A 47-year-old Malaysian bus driver, who was given a jail term of 26 years and 15 strokes of the cane after he pleaded guilty to drug trafficking in the High Court, will have a second chance to defend himself against the charge, as the Court of Appeal allowed his appeal on Tuesday (26 March) morning and sent his case back for a re-trial before another High Court judge.
The reason: He changed his mind about pleading guilty and wanted to retract his plea of guilt right before he was sentenced.
Mangalagiri Dhruva Kumar was accused of having passed 22.73g of diamorphine (heroin) to one Shanti Krishnan in May 2014. The heroin was then passed by Shanti to one Zainudin bin Mohamed in exchange for cash. The amount of heroin involved may attract the death penalty.
Both Shanti and Zainudin were then arrested that same day, while Mangalagiri was only arrested more than a year later in September 2015.
Shanti and Zainudin were both found guilty of drug trafficking after a trial. Shanti was sentenced to life imprisonment, while Zainudin’s death sentence had been executed in October last year, after their appeals were both dismissed.
Mangalagiri initially claimed trial to the capital charge in July 2017. His lawyer then, Mr Edmond Pereira, had made representations to the Prosecution for the charge to be reduced.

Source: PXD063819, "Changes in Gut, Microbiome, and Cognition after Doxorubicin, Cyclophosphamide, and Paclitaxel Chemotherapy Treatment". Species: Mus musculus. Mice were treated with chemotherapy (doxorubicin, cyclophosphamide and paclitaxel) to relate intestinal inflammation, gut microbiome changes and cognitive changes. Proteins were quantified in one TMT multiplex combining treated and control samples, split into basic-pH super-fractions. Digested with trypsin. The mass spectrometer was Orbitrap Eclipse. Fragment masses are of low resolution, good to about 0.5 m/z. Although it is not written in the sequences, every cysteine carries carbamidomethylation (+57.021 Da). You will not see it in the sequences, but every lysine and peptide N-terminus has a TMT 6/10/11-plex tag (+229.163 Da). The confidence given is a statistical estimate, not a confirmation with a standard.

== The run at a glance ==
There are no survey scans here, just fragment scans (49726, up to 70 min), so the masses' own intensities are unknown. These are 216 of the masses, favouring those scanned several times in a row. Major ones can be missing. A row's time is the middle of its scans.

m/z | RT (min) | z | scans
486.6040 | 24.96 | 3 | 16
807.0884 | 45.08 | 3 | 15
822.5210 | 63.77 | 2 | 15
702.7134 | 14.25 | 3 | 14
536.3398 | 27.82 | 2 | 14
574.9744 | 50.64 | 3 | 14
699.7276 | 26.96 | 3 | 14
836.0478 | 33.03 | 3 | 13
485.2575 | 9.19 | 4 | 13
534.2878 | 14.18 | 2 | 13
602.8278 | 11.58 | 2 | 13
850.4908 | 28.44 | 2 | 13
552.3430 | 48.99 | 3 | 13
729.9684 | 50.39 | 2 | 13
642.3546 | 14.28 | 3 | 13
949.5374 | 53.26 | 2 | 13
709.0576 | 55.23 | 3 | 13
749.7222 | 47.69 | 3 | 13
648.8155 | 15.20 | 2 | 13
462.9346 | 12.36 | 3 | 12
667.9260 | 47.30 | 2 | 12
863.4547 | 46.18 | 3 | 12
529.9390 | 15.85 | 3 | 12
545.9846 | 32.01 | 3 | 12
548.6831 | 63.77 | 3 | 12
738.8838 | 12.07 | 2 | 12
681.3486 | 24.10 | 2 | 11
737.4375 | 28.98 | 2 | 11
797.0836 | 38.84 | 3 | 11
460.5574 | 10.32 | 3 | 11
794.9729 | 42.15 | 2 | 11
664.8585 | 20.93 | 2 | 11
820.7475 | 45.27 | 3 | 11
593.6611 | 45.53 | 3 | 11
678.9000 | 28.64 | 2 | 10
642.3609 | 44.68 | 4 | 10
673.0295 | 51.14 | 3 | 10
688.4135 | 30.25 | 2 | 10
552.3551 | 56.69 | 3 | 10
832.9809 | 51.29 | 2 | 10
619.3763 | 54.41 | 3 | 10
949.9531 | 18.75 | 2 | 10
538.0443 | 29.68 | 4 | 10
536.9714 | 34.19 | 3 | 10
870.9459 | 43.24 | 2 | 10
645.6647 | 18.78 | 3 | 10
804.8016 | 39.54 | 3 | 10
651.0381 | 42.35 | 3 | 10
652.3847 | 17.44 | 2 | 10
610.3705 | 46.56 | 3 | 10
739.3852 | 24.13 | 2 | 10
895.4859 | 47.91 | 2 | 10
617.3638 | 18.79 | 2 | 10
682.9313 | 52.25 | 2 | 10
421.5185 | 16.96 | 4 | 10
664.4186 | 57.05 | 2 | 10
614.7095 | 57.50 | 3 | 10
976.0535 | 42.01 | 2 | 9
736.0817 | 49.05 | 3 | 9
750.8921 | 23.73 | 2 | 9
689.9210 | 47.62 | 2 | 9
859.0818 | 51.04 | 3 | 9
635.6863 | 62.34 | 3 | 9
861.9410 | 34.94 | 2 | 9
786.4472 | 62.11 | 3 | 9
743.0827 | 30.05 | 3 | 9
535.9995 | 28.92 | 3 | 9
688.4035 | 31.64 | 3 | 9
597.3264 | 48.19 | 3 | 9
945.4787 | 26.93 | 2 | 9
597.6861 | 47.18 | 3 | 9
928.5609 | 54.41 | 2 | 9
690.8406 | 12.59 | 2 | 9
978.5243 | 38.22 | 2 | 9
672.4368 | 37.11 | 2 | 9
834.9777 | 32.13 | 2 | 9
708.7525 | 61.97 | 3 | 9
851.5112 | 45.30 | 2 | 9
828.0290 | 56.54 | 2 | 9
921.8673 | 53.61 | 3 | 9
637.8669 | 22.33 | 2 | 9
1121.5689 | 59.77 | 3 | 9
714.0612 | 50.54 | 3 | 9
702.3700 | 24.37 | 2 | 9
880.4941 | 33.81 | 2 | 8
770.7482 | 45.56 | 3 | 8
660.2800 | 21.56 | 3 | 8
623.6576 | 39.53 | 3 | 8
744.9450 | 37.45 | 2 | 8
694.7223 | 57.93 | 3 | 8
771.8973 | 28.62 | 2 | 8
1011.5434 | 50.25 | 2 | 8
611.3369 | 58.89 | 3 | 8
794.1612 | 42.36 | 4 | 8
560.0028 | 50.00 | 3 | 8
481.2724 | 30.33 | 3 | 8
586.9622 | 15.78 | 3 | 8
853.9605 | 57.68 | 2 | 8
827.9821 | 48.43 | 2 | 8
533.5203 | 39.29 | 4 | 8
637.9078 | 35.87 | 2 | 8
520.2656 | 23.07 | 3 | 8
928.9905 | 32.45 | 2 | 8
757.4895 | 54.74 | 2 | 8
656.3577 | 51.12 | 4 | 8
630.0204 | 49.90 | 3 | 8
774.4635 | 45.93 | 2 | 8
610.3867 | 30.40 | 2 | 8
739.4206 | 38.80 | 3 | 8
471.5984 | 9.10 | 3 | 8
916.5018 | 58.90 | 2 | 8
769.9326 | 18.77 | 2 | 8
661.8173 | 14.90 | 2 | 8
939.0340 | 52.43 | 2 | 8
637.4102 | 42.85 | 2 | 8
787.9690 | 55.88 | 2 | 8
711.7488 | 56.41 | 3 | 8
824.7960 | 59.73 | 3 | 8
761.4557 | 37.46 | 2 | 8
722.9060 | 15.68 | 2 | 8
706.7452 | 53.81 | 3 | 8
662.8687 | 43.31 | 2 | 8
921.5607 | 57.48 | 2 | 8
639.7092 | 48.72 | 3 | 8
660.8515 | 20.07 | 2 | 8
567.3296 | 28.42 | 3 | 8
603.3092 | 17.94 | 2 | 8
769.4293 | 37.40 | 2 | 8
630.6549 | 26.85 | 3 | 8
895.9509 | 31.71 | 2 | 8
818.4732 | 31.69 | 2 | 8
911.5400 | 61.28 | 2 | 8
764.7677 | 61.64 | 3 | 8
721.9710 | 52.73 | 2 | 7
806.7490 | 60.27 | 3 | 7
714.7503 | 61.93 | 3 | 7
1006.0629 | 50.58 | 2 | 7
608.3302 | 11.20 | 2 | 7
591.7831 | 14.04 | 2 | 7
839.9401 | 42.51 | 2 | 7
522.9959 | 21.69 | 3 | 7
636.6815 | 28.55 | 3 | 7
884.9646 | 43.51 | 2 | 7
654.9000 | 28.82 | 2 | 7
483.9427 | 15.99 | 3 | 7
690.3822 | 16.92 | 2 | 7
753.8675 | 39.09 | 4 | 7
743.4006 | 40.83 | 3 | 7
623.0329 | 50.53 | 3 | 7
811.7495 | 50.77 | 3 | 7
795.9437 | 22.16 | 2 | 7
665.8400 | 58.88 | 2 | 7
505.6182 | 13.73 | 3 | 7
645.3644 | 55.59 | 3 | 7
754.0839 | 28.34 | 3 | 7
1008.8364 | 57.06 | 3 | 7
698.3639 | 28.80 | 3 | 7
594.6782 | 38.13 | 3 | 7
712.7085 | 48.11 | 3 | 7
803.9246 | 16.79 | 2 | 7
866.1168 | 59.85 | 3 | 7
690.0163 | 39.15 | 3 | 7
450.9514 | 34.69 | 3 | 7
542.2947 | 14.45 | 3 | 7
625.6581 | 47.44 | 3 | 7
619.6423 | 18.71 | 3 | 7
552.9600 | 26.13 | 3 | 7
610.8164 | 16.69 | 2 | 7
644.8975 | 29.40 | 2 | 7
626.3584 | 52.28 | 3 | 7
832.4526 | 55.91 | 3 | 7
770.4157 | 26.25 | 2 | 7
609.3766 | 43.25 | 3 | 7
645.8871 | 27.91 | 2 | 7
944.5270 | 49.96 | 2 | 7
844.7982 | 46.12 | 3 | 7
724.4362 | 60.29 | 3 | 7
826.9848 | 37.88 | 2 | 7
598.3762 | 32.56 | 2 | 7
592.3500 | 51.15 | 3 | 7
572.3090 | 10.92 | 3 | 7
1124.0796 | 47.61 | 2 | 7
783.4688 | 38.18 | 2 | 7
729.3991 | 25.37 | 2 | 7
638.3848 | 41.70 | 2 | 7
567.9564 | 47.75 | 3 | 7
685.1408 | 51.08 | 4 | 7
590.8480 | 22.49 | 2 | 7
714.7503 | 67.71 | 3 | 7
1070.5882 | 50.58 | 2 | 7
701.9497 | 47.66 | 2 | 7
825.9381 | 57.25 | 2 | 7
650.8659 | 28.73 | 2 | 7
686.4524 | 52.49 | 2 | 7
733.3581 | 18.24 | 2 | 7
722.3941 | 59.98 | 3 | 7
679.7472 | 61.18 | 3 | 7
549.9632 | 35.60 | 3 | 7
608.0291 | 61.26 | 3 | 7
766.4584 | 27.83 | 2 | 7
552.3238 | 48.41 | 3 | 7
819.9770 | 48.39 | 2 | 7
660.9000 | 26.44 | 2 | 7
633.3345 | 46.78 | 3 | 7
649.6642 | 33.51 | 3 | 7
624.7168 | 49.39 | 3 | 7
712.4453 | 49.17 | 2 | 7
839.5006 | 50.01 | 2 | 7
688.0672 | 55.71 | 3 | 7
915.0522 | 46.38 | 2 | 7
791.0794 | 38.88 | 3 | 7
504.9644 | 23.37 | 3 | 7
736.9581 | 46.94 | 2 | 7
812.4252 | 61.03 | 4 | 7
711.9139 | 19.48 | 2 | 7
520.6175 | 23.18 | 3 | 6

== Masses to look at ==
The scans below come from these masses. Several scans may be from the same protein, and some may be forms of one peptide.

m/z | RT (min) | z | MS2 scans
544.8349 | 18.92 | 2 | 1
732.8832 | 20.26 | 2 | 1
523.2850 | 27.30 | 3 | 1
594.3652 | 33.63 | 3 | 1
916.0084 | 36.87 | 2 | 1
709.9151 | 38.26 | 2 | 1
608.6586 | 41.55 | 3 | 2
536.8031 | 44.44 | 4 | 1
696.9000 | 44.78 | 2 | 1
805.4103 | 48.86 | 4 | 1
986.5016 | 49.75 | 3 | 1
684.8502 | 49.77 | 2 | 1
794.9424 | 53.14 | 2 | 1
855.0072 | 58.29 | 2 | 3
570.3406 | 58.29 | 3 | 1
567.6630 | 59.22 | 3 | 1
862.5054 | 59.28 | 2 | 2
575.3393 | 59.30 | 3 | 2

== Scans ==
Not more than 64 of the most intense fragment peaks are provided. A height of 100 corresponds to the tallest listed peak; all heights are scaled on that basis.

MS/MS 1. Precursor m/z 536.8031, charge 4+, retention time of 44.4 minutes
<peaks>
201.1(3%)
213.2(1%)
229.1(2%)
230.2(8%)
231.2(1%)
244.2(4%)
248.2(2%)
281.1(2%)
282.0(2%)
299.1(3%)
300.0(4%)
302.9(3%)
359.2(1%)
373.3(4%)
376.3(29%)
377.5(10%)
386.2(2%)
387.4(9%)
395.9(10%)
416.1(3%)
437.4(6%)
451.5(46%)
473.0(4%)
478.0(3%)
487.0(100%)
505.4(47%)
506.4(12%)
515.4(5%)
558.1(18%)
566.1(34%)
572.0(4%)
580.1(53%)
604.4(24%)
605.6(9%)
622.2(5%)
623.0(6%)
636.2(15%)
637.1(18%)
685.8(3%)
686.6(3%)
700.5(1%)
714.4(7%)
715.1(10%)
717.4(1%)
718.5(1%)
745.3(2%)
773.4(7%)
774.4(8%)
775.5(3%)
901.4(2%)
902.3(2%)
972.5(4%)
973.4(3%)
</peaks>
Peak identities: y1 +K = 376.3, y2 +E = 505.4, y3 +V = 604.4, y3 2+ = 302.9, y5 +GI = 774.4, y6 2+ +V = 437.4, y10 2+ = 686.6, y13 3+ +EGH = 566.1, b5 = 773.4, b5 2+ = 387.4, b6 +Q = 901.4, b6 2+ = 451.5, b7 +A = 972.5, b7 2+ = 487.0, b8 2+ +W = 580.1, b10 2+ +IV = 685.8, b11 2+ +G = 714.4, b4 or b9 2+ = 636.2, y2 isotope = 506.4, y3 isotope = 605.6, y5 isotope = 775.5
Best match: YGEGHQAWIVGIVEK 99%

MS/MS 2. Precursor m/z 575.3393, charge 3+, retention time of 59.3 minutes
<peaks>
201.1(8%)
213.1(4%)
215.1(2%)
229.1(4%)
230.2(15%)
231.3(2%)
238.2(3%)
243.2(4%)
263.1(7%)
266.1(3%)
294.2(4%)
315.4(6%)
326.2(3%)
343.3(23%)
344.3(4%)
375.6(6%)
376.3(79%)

On the fourth day of the trial, Mangalagiri officially pleaded guilty to the reduced charge, and the matter was adjourned for sentencing.
When the parties returned to court in September 2017 for sentencing, Mangalagiri wanted to retract his plea of guilt. Mr Pereira then discharged himself from acting for Mangalagiri, and Mr Ramesh Tiwary was appointed in his place to proceed with the application to retract the plea of guilt.
Judicial Commissioner Foo Chee Hock, having read the affidavits of Mangalagiri and Mr Pereira as to the sequence of events leading to the plea of guilt, was satisfied that Mangalagiri understood the nature of the offence and facts to which he pleaded guilty to.
This was, therefore, “insufficient in law to enable him to retract his plea”, wrote JC Foo in his grounds of decision subsequently.
He also noted various material inconsistencies between Mangalagiri’s account on the one hand, and Mr Pereira’s account and the objective evidence on the other.
This, in JC Foo’s view, casted “serious doubts” as to whether Mangalagiri had acted with good faith or truthfulness in seeking to retract the plea of guilt.
However, the Court of Appeal – comprising Chief Justice Sundaresh Menon, Judge of Appeal Judith Prakash and Senior Judge Chao Hick Tin – held that Mangalagiri should be allowed to retract his plea of guilt, as Mangalagiri did not abuse the process of the court in applying so.
In so doing, the court followed the approach in the recent case of Dinesh s/o Rajantheran, where the court decided that accused persons should generally be allowed to retract their guilty pleas if they are doing so before sentencing, unless there was an abuse of process.
Mangalagiri was not represented by any lawyer during the appeal hearing on Monday (25 March).